Materials Education Symposia - Home

North American 2015 Materials Education Symposium

« back | North American : North American 2015


A New Upper - level Engineering Course, 'Materials for Energy and Sustainability'

Dr Mark De Guire | Case Western Reserve University, Cleveland, USA

A New Upper - level Engineering Course, 'Materials for Energy and Sustainability'

Download PDF Presentation:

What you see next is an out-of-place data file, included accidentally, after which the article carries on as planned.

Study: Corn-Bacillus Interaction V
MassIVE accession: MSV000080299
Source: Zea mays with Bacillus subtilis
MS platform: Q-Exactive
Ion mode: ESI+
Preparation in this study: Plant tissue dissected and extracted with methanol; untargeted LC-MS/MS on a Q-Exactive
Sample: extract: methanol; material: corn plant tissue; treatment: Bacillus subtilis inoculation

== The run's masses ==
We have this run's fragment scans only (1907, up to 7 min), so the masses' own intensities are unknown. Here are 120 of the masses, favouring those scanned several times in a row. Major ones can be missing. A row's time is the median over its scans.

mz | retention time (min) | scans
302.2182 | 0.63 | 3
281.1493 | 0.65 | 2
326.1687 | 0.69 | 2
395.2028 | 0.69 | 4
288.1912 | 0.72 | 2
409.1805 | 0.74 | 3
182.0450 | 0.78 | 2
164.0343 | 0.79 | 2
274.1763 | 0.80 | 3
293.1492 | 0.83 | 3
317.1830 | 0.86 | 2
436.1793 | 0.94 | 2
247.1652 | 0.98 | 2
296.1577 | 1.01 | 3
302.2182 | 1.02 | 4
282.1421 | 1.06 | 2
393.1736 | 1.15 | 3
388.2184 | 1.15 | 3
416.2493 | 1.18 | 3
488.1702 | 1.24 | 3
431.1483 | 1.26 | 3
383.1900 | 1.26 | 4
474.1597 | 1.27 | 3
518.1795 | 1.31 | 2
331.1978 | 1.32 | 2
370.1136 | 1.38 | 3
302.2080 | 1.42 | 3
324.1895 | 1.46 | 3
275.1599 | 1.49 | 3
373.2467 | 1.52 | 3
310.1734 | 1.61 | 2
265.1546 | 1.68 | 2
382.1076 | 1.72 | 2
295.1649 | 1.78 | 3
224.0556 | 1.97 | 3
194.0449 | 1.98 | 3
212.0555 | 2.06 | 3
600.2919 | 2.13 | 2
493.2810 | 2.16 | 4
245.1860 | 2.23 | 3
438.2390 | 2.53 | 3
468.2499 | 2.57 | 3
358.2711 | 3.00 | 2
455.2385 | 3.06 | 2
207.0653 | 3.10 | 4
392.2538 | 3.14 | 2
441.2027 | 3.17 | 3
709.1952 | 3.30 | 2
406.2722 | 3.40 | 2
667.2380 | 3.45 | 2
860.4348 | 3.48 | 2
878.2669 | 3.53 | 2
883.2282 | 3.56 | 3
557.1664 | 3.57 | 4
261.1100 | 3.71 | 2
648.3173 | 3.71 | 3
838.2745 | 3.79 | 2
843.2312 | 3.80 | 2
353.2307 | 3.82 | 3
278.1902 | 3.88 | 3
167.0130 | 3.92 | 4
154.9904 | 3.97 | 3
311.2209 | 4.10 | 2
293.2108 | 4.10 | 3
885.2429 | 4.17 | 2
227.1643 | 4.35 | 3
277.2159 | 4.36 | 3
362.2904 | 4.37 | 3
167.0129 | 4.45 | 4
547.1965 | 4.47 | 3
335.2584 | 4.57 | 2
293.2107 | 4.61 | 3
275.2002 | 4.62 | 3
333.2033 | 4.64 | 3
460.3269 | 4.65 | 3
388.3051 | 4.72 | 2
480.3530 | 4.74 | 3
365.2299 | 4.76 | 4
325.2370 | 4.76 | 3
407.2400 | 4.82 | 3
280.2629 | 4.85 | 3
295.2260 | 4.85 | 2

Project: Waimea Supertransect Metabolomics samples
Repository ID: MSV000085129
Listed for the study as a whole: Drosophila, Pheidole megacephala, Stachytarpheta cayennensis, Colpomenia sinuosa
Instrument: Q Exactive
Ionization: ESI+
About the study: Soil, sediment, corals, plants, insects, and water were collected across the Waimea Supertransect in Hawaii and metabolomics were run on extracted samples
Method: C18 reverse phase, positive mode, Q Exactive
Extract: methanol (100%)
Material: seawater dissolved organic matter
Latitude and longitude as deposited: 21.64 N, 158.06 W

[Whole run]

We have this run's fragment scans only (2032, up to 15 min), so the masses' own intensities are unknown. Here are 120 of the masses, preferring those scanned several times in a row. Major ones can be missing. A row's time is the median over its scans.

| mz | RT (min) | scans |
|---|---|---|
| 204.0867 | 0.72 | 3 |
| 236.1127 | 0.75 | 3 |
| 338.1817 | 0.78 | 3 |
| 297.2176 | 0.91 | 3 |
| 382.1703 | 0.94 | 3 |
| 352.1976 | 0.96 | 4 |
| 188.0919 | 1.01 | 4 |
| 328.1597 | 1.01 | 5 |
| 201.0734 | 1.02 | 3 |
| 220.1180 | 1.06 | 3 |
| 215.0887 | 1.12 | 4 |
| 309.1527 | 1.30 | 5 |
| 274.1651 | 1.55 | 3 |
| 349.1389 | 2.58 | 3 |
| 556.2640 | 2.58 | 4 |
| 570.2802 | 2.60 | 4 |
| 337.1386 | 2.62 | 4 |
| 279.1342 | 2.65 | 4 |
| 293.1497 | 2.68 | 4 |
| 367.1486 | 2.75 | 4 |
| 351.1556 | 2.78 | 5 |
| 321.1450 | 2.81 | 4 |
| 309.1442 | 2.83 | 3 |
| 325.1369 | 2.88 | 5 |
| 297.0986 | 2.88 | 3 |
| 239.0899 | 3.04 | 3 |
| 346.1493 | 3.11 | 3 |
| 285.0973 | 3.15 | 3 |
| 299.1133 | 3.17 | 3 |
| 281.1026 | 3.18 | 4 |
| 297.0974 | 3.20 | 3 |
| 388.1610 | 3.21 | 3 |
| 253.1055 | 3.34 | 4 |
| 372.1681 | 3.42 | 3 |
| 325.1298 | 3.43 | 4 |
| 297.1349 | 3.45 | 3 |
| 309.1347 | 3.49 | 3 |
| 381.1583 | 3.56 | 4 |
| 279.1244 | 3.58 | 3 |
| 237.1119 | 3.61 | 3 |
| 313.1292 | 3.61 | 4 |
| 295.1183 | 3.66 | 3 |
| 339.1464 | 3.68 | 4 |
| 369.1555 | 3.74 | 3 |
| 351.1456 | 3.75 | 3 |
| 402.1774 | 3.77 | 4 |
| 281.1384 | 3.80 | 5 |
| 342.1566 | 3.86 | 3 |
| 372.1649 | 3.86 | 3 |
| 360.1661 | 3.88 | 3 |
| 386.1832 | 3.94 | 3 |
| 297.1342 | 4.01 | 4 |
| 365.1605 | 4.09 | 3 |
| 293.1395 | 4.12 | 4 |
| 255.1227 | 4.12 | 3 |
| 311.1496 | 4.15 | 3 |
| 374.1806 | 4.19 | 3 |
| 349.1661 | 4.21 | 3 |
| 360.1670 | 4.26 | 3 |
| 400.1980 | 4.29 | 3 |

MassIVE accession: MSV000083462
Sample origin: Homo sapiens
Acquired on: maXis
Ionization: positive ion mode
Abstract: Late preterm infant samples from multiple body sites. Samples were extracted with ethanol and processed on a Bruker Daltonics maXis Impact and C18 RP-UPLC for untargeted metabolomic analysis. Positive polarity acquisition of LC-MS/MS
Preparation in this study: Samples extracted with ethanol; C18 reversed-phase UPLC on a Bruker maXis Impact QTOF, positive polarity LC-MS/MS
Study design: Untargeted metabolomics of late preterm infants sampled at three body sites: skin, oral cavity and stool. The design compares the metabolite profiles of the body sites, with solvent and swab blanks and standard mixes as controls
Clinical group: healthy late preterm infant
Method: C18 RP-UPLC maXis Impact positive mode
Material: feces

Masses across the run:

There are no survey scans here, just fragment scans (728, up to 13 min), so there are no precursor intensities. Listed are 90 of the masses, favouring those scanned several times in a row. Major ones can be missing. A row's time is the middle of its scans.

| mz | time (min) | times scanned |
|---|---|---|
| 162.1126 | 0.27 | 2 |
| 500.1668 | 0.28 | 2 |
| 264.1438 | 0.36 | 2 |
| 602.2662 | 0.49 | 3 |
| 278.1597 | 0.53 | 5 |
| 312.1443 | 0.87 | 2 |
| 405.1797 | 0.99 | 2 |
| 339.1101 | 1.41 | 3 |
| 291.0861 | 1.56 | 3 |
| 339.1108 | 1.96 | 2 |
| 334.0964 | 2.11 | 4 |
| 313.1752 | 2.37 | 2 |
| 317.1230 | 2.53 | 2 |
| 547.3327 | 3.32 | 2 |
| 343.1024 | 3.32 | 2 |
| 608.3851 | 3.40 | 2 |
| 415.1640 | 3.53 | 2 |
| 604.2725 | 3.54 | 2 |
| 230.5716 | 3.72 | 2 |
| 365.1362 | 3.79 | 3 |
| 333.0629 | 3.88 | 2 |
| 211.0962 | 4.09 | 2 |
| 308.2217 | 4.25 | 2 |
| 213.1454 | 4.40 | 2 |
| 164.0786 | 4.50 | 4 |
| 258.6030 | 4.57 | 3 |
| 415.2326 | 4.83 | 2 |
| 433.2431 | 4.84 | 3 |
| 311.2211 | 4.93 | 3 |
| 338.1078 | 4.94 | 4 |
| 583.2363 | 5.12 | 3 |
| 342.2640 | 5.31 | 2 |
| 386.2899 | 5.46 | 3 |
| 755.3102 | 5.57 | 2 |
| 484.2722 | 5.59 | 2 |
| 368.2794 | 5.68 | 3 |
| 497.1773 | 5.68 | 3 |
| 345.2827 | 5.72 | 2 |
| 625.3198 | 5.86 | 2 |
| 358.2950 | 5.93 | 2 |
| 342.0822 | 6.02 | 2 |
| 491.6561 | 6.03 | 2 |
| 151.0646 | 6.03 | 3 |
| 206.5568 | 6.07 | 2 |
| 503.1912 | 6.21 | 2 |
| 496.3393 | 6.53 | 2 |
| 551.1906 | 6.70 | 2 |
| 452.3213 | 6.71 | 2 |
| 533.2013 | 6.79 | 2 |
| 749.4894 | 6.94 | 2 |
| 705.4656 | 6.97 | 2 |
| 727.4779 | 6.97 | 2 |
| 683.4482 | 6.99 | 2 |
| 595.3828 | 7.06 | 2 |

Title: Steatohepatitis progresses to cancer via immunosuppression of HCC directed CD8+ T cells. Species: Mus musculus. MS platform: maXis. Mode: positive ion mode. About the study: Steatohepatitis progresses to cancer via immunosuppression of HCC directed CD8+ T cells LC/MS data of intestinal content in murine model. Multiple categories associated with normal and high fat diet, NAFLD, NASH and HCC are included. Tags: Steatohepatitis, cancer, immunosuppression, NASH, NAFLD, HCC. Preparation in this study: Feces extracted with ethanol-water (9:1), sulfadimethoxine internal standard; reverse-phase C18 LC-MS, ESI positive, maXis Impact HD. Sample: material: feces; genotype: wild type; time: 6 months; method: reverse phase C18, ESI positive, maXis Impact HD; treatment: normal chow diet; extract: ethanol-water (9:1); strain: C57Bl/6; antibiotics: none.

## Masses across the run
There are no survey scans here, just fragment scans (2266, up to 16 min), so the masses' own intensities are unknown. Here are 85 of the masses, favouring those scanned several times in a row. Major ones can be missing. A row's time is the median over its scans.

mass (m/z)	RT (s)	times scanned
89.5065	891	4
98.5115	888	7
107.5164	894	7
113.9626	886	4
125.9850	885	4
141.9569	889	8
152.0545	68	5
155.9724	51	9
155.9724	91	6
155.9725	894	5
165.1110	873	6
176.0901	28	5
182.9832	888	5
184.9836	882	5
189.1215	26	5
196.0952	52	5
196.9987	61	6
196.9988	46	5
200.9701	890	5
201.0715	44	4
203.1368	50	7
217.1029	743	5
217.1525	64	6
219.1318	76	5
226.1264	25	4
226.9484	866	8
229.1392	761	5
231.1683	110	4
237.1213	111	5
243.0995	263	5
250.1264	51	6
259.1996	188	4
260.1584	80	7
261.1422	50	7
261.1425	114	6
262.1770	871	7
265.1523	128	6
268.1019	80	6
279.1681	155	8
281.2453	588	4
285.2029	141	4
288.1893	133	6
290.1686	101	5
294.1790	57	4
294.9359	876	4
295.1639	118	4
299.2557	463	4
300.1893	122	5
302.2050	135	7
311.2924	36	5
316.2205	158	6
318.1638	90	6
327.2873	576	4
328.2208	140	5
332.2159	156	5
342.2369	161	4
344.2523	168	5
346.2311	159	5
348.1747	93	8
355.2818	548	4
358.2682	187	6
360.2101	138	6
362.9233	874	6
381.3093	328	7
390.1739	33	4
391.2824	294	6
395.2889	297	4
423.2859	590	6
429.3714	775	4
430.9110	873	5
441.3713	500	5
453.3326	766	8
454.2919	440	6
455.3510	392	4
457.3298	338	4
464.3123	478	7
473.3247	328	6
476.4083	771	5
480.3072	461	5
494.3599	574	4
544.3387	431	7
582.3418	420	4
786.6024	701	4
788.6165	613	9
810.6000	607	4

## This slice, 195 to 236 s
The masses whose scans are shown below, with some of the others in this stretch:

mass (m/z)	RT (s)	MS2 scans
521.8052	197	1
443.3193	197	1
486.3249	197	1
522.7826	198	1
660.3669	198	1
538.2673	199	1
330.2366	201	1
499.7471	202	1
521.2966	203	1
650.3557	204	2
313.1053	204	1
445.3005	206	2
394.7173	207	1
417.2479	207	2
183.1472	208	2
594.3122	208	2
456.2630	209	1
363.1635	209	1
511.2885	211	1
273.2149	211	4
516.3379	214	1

In recognition of the dual roles of engineered materials as sinks for energy, raw materials, and other resources, but also as pivotal components in advanced energy systems, a new required course for undergraduates in materials science and engineering launched at CWRU in fall 2014. The first part of the course covers global and regional demand for resources; criticality of materials; energy consumption and carbon emissions of products over their lifetimes; and design strategies to meet criteria related to performance, cost, and environmental impact. The second part provides introductory treatments of: wind and solar energy; batteries, capacitors, and fuel cells; thermoelectrics and other energy - harvesting technologies; and materials and energy consumption in building construction and in lighting. The relative advantages and disadvantages of various technologies, and the performance requirements they place on key materials, are unifying themes. Though the course mostly follows a traditional lecture format, the currency of the subject matter and the ubiquity of engineered materials lend themselves to spontaneous discussion more than is typical for engineering courses. A term paper and an oral presentation allow students to explore topics of their choice (within the scope of the course) in greater depth. Guest lectures by specialists allow for greater depth on particular subjects. The course builds on topics that most CWRU engineering students encounter in prior courses - introductory thermodynamics of materials processing; the basics of recycling; materials selection charts - as well as typical introductory physics, mathematics, and chemistry. With no materials - specific prerequisites, the course is designed to be accessible to upper - level undergraduates in any field of engineering and the physical sciences. The talk will include feedback from students, lessons learned from the initial offering, a discussion of the course's exportability, and plans for improvement.